Discussion in 'Coin Chat' started by wasjr, Oct 13, 2020.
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Welcome to the neighborhood!
It's best that you don't try to clean any of your coins. At least for now, and until you've learned how to do it properly and safely. As for storing your coins, as long as the environment is kept cool and dry, there shouldn't be a problem. ~ Chris
Welcome to CoinTalk
The members here will give you great advice.
Pictures are the key to save you time and money
You could layout a group of items and someone will tell you if a closeup is needed.
If you have a smart phone, this is my ‘setup’
And when you post a picture use the ‘full image ‘ option
people hate toning, people love toning. there can be "too much" toning that is detrimental to the surface of a coin, but to reach that stage it is usually a harsh environment, or 100+ year old coins.
Don't "clean" toning for any reason, the toning will return which will lead to more "cleanings". the cleaning agent are acidic that remove toning and while one treatment or two, might not disturb the mint luster, eventually it will, and it's an irreparable condition once it's damaged, so in my opinion, it's only necessarily done when toning has reached a terminal level and could start to damage the surface of a coin, and done as a "conservation/preservation".
Toning is totally natural and totally normal for the lifespan of any metal, some metals are more reactive, some are less reactive, but all metals tone over time. Under the best storage conditions toning happens very slowly, or in bad storage conditions toning happens rapidly.
there are means of care to maintain your collection storage conditions so that it slows toning to a crawl, but that comes with a cost, and you have to maintain it regularly and still toning will eventually occur, it just might take 100 years before you notice a change (toning) occurring.
First off you say the coins are 50 years + old. the storage materials 50 years ago weren't all that great to slow toning and some are downright detrimental with PVCs. I would say you should change ALL of the storage materials, folders, albums, flips, 2x2 cardboard holders, plastic tubes for more modern and certainly PVC free options to take that guess work out. look for "archival quality" or at least PVC free.
If going with cardboard 2x2s, I'd suggest buying a flat clinch stapler, and stainless steel or coated staples, it's worth the investment for not having to hand crimp each staple flat, or deal with rusted staples down the road.
as far as mint or proof sets, some will say remove them from the packaging, some will say keep them intact in the packaging and don't mess with it. That's more of a personal decision, and at least for me, it's one I make on a case by case basis if the set isn't reacting well and looking bad by how it was stored. If it's fine and just toning some, I leave it alone.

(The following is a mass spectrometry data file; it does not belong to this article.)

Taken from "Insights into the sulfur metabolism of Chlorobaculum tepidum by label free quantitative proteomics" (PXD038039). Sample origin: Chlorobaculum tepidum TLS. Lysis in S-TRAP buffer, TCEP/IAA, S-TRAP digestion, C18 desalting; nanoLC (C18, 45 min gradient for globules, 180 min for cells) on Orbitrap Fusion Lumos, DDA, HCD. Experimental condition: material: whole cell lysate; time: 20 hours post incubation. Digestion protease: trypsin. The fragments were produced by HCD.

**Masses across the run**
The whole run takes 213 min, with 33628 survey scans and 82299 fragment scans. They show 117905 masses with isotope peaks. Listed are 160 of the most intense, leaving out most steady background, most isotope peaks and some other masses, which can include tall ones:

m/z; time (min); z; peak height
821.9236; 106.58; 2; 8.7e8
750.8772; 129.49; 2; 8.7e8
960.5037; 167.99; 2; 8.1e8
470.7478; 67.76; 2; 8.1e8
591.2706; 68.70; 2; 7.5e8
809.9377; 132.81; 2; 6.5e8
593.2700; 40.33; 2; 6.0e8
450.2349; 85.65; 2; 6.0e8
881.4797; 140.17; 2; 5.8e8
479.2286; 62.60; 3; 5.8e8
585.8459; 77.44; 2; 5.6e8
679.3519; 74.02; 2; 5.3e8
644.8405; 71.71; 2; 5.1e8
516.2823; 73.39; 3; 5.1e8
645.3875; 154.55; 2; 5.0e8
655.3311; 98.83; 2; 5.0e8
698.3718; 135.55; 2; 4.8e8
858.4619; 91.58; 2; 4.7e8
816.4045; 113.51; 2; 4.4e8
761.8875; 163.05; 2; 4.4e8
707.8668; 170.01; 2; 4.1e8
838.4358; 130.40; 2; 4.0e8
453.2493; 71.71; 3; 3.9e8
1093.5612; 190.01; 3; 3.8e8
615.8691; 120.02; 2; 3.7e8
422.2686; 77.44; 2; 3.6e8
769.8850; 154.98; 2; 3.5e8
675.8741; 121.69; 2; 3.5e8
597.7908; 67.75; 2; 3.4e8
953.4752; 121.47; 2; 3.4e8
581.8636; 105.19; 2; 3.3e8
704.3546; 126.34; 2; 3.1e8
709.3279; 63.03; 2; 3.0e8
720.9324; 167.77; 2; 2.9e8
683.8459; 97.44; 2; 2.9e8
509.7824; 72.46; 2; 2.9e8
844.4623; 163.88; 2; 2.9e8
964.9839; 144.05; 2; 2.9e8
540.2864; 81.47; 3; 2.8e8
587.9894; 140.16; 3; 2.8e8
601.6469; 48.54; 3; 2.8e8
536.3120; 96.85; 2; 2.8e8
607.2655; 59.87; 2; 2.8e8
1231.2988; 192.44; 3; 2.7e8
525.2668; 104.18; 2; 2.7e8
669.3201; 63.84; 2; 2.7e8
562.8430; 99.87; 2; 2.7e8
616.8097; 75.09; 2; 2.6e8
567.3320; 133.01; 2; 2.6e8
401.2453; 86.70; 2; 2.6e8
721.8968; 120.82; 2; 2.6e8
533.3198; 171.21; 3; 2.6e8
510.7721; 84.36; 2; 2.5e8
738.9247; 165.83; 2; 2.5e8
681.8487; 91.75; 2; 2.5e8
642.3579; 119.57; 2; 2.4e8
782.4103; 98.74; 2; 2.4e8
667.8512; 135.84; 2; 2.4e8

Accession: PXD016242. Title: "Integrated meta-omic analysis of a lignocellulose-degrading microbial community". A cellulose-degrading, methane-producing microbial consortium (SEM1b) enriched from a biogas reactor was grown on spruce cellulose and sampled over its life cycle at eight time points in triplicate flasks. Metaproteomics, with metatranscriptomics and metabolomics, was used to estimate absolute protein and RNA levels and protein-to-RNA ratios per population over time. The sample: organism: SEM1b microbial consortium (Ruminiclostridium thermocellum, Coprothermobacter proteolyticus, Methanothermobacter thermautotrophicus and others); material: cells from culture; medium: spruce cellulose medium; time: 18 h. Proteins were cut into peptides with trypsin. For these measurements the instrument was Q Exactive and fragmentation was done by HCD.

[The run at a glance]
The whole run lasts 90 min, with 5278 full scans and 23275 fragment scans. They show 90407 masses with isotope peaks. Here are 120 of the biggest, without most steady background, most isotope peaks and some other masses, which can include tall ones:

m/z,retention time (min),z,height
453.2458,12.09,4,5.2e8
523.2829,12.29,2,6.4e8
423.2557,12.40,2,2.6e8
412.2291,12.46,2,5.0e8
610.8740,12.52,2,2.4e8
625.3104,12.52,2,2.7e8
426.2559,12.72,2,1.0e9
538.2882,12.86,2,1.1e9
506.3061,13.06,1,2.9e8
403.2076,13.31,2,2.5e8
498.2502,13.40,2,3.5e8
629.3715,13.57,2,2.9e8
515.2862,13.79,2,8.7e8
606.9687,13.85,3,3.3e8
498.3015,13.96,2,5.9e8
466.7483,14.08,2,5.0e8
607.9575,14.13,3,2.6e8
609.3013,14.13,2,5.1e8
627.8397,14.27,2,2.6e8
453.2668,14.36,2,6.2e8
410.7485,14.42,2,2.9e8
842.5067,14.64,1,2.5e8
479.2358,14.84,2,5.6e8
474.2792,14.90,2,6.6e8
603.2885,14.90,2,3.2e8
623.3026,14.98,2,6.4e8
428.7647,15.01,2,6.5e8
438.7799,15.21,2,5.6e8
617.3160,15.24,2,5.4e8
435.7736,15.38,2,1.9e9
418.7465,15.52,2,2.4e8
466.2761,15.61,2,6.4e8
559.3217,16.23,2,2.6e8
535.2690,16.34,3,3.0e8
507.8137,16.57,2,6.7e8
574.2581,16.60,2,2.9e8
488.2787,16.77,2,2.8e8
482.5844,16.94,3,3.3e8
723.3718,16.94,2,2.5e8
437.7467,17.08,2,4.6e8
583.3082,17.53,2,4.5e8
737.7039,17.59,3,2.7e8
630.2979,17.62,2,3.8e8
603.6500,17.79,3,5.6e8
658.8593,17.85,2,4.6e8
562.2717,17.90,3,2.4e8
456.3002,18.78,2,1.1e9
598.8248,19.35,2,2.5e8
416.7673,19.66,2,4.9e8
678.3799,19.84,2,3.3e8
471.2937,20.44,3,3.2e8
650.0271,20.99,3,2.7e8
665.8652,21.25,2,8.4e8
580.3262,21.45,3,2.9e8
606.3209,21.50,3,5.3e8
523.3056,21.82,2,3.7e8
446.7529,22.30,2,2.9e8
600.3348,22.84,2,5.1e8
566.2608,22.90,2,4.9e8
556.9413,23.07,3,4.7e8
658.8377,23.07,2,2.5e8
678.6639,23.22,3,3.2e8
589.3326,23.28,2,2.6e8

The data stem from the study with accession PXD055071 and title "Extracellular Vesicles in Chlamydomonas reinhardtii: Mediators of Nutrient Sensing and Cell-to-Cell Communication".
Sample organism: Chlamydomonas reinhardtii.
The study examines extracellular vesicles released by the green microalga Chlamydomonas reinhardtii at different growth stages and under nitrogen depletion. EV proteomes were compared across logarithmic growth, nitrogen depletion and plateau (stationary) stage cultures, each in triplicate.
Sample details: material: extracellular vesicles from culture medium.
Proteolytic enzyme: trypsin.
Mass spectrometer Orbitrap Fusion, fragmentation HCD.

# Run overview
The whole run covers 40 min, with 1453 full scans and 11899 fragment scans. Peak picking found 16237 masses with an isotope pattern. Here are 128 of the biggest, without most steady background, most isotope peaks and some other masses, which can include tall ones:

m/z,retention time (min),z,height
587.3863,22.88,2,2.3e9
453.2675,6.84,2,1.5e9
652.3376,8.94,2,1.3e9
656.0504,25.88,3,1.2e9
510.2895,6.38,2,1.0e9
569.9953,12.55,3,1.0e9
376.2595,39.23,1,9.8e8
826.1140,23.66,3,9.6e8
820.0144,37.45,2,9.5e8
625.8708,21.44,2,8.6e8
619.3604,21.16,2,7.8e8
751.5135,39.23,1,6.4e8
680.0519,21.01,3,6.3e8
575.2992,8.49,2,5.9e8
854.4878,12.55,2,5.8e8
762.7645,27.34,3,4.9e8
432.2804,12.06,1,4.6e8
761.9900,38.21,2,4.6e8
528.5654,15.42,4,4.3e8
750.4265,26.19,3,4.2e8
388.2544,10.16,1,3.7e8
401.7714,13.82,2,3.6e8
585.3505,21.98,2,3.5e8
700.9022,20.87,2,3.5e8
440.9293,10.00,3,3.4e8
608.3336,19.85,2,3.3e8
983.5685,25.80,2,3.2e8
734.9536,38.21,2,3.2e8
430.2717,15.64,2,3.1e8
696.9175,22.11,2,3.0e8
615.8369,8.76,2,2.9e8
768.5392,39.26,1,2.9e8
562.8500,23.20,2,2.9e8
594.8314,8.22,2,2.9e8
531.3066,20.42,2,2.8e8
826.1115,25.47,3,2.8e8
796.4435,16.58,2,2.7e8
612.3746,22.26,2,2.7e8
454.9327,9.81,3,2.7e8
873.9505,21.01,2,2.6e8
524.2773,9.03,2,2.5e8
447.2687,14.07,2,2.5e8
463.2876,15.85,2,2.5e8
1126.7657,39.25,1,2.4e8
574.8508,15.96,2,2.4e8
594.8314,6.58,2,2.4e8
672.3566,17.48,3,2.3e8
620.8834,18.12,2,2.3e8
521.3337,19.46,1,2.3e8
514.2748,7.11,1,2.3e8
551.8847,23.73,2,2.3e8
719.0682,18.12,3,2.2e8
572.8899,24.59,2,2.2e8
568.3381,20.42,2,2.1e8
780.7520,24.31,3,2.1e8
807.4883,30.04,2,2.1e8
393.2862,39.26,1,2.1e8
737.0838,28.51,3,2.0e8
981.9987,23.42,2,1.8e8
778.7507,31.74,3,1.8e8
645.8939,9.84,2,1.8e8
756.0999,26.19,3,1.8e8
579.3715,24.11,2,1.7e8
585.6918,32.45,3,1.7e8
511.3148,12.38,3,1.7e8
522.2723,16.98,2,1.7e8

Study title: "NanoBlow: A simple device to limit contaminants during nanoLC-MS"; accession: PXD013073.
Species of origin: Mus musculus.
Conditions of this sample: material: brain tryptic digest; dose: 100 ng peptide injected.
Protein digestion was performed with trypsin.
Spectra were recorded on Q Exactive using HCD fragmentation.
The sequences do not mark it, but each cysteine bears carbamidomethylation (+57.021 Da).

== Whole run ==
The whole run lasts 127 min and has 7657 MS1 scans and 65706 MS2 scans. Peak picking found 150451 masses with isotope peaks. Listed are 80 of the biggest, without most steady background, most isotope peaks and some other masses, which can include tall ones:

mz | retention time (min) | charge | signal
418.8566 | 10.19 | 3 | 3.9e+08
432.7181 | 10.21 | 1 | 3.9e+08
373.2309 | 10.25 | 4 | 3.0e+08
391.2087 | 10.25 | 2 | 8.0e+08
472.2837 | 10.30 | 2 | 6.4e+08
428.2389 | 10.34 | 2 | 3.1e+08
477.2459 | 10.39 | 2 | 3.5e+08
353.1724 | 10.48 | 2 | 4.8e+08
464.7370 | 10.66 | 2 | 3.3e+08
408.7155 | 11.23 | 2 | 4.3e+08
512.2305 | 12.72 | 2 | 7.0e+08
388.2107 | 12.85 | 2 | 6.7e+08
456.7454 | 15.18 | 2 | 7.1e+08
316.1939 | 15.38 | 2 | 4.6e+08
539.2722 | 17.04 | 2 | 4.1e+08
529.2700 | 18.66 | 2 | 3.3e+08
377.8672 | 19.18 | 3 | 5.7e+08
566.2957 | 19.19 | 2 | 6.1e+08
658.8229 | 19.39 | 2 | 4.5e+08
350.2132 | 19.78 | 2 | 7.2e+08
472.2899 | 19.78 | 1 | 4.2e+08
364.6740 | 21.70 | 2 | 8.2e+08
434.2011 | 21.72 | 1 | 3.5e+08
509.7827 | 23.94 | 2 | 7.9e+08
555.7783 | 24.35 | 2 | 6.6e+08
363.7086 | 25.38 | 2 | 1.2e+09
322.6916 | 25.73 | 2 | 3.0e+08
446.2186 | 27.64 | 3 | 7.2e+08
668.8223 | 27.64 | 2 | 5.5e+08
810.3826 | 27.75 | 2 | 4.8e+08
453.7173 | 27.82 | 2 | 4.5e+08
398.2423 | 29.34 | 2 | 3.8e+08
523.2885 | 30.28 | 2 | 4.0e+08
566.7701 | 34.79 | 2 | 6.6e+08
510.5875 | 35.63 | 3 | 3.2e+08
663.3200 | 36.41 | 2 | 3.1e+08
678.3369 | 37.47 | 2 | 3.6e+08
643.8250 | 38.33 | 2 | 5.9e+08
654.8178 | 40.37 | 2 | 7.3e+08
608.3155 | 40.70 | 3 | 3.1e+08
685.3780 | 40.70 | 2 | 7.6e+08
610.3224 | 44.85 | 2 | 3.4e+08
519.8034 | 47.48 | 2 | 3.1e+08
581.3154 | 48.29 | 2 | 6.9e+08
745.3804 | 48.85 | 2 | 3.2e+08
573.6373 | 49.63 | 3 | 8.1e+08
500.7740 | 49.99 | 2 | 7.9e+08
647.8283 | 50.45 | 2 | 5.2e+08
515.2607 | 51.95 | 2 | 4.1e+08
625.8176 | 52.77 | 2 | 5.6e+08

Depends on how much work you want to put into this, and if you are going to continue the hobby in which case you'd be checking on things quite regularly, or if you are looking for a way to put everything up for another 50 years and basically look at it every few years or so when the feeling strikes you.
same picture as before, or you still have the can of cream of chicken?
And yes, I have started to inventory everything which was what prompted the question about toning - especially on the unc sets, which I was surprised to see. When I bought software to inventory my stamp collection, I bought the coin module at the same time.
And finally, no, this collection for me is just nostalgia and conservation and not another hobby. I remember as a young kid, he would be going through his coins while I would be working on my stamps. It's odd to think that I am now twice as old as when he died! It's probably heresy to say here, but my stamp collection will probably take the rest of my life to get everything into albums and I would like to see that completed, plus I also collect trains - so I have little time for working on the coins!
I have included a picture of one of the albums that the coins are kept in, plus another showing the proof sets look OK, but the unc sets are toning. These particular sets are better than some, but I have already inventoried the others that looked toned. The coins in tubes are much worse and will need more immediate transfer. I still haven't looked at the coins in the envelopes or white mounts yet.
I think they are as OK as anything else. Moisture will permeate most any holder. I had a lovely slabbed Type 1 SLQ go black on me in the course of several years. Since then I take all my good coins and put them in a Ziplock bag and that goes into a Tupperware container. I haven’t noticed any dramatic change in my collection since doing that.
Where are you located?
Perhaps any member who is in your area could give you some help by phone or in person, if you would.
With a site like this, plus the internet, there's not much I can't figure out. Well, maybe the 70 point rating system! But then again, I'm not too interested in rating but rather preserving. And unfortunately, none of my kids or grandkids seem to be interested in either the coins, stamps, or trains, so I will be someday looking down (or maybe up?) at a large auction ...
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